I wanted to write this for my POV on a conversation that I have dealt with in practice and while on KDR. It is sad that the laws do not offer more protections to our known donors, but until that day comes we'll have to make do on trust and a prayer.
I don’t believe finances should ever determine whether a woman CAN have a child or not. There are plenty of poor women who raise happy, well-adjusted children. The problem lies in who should PAY for a woman’s decision to have these children. In most instances on KDR, women are deliberately choosing to become single mothers and go in with the intentions of raising a child on their own. This means being solely responsible for the care, custody and well-being of the child. There are those women who have no concept what that means or can fathom how ridiculously expensive it is to raise a child. This doesn’t mean she cannot have children or should not have children, but the question of who should PAY for her decision is legitimate one.
On average, the cost of raising a child in the U.S. is $227,000 from birth to age 18, not including college. This is to provide for a decent middle-class upbringing. So, we are looking at an average of $12,611/yr. How many women on KDR can honestly say they have an extra $12,611/yr in income to prove they are financially ready for a child? If this were the test, how many would pass? Are these the same women who nickel-and-dime donors on the cost of shipping kits, shipping costs or reimbursements?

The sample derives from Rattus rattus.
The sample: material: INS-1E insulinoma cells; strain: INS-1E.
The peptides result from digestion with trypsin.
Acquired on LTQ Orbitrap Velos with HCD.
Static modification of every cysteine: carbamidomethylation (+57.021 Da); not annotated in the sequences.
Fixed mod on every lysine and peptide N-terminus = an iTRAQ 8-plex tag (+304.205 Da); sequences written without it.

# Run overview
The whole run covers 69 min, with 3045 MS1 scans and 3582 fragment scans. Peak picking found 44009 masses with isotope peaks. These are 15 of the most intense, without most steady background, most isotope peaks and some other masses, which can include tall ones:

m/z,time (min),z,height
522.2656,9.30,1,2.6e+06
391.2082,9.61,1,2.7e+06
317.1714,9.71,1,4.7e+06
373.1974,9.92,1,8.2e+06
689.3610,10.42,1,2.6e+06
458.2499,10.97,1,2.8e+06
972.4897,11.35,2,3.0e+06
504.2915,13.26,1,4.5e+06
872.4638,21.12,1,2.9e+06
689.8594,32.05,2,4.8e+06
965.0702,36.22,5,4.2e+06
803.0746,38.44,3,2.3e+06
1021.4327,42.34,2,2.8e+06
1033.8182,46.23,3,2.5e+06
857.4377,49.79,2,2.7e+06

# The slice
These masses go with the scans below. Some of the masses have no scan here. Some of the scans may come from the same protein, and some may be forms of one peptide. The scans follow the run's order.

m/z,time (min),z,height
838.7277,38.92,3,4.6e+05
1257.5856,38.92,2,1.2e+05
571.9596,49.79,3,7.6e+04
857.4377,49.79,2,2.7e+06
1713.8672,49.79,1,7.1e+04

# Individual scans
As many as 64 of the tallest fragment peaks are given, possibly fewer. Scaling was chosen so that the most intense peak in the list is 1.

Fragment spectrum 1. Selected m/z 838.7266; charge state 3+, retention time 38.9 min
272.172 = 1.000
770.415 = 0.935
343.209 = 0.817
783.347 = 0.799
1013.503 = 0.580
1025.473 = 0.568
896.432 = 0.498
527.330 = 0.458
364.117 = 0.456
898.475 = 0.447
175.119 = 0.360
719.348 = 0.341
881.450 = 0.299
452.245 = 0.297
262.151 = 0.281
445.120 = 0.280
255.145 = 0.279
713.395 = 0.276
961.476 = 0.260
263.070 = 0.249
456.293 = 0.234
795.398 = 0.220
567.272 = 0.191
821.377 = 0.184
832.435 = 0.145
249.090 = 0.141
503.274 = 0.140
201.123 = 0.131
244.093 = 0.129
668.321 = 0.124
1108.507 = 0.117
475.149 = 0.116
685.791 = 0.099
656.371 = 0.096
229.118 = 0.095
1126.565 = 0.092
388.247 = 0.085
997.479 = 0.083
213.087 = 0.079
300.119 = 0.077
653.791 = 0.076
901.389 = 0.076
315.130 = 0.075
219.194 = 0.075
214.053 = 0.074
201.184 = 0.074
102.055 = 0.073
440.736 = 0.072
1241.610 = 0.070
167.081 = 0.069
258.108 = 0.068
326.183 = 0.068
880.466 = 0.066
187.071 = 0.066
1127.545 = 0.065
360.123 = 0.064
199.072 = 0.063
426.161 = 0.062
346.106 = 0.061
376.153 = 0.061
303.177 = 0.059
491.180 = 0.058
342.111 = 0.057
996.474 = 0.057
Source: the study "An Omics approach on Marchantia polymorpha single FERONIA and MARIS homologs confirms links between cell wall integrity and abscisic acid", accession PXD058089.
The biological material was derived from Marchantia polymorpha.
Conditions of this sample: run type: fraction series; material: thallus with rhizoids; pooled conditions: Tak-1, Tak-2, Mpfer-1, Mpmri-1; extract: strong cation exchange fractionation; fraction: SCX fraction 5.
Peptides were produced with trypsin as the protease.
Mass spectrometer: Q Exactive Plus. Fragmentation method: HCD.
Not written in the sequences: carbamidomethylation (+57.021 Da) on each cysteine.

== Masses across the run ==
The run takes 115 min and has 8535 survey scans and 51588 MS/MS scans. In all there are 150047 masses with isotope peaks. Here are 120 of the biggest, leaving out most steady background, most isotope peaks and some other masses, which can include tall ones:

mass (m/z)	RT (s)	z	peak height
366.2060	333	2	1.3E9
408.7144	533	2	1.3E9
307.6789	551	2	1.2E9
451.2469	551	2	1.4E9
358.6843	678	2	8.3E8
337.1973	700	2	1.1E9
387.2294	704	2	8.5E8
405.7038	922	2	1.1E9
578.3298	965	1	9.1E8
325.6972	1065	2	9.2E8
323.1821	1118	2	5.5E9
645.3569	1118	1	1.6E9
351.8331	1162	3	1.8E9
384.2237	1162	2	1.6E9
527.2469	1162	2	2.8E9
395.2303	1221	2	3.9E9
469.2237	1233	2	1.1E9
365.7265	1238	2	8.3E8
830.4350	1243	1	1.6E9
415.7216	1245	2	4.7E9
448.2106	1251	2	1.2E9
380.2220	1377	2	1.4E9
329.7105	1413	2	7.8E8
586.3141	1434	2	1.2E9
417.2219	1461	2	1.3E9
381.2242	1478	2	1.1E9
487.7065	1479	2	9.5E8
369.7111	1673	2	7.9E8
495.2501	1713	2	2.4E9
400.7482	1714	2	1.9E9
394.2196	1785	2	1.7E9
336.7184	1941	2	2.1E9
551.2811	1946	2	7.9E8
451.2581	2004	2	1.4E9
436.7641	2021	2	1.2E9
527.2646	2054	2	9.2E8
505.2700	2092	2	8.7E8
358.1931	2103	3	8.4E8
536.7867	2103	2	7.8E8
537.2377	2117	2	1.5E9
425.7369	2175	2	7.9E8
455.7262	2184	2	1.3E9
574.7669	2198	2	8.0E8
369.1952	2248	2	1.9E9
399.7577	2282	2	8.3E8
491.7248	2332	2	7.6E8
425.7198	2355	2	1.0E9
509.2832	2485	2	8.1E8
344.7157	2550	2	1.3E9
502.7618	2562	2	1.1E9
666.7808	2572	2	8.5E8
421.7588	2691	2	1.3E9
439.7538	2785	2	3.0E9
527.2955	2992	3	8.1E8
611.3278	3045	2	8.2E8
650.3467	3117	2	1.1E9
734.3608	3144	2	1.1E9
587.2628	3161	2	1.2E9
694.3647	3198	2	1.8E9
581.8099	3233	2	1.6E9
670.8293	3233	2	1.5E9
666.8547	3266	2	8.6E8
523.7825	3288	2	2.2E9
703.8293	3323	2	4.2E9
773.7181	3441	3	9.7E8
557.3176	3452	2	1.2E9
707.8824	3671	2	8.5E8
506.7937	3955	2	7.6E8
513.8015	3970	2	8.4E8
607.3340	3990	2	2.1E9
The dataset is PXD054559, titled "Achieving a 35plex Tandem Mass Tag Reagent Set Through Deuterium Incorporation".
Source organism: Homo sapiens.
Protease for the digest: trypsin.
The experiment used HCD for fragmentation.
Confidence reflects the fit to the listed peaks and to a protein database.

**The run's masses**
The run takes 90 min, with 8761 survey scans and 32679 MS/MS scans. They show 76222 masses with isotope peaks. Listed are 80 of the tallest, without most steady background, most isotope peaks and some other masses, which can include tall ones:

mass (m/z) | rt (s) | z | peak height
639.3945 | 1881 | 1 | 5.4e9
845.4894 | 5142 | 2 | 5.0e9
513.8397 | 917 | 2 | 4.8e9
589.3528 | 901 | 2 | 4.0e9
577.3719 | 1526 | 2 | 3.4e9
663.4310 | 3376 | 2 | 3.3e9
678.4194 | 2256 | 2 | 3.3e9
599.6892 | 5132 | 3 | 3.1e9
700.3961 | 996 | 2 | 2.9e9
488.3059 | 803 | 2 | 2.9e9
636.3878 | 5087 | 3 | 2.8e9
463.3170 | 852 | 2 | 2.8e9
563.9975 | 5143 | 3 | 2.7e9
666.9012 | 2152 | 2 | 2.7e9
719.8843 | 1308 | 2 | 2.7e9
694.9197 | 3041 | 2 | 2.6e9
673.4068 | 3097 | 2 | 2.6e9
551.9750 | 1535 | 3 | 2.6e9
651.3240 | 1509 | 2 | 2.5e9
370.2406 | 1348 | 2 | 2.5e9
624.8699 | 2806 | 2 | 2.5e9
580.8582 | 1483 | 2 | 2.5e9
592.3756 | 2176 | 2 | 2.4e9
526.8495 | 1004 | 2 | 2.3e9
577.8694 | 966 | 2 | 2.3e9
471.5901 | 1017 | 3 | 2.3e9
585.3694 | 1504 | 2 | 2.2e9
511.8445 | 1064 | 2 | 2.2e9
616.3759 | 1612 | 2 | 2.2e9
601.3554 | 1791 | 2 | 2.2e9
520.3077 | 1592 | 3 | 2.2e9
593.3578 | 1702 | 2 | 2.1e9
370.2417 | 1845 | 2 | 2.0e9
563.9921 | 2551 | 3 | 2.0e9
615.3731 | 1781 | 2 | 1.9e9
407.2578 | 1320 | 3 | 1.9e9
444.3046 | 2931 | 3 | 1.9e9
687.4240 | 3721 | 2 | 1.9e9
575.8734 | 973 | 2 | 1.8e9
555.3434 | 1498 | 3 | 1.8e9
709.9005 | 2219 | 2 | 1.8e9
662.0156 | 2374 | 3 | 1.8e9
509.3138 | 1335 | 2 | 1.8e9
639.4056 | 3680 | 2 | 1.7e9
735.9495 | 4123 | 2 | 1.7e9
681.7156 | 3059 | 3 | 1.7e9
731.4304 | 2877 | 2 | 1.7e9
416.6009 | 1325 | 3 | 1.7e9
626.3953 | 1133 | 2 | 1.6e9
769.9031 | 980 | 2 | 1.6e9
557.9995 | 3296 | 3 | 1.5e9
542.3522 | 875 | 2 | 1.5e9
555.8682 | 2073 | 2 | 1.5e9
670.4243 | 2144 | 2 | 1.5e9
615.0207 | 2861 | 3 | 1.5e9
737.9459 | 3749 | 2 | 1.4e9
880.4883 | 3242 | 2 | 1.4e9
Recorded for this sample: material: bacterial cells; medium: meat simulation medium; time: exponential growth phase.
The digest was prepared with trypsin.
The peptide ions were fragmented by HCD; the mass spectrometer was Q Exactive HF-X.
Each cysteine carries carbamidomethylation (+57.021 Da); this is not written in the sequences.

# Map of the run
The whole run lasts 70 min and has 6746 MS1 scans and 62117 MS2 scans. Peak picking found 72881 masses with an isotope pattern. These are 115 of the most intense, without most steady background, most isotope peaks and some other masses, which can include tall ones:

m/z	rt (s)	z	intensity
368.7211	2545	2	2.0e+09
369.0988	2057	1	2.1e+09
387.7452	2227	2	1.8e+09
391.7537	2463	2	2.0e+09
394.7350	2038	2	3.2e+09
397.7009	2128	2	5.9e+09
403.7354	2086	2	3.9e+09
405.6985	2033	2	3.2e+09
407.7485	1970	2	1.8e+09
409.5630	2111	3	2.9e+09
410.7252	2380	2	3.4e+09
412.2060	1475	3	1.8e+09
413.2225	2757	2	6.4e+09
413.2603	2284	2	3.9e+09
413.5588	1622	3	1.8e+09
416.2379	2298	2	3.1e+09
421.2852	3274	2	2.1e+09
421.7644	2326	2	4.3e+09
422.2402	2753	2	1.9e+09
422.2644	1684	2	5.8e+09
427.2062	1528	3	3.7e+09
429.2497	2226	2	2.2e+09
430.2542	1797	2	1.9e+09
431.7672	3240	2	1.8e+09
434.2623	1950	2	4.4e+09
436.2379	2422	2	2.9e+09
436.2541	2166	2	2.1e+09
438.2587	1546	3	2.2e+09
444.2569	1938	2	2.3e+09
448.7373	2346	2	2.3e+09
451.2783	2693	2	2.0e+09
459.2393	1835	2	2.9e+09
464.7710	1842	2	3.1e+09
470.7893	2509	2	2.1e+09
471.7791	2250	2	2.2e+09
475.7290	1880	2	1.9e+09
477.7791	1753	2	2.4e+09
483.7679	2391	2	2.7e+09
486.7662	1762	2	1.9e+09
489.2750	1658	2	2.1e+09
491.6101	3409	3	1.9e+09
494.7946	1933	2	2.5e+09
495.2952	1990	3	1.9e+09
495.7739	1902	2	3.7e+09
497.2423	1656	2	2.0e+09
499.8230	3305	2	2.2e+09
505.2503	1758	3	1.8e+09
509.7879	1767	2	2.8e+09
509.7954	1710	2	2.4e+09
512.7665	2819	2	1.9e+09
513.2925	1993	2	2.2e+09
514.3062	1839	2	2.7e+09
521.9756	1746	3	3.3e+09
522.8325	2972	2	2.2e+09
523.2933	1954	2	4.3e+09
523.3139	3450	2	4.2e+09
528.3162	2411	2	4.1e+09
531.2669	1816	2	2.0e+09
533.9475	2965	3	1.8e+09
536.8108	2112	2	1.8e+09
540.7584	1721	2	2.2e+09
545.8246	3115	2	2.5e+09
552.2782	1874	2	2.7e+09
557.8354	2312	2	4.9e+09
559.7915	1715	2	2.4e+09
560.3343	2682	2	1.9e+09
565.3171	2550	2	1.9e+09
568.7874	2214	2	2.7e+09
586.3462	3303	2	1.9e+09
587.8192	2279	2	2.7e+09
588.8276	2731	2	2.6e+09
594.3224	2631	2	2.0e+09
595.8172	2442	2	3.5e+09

I do not believe a donor wants to contribute to a situation knowing that a child is going to be raised at or beneath the poverty level. Many donors want to know that the children they help create will have good lives. However, “good” is relative. And, we should be hesitant to impose our definition of “good” on to another. Yet, let’s not be naïve. In America, one in four of children under age 6 is raised in poverty. Children next to seniors are the poorest in this country. Children need resources to thrive. Money is a resource and provides a wealth of opportunity. Given the moral obligation that a donor may feel he has, and the legal threat of child support that he faces perhaps, it is his place to inquire, if not judge, whether a recipient has the financial means to provide for a child. His inquiry and nosiness into our pocketbooks may be his only shield of defense in thwarting off or sniffing out the possibility of a child support case.
Money is a sensitive subject to discuss in any type of setting, thus it is no surprise that it puts donors and recipients on the offense/defense when brought up in donor-recipient discussions. In effort to aid the discussions, I intend to offer just a few topics that are often relevant in child support cases (but also applicable for our purposes) brought by individuals having custody of the child or state enforcement units. Perhaps, a nervous donor scared by the thought of a child support suit will feel more comfortable donating to a recipient who is more financially transparent.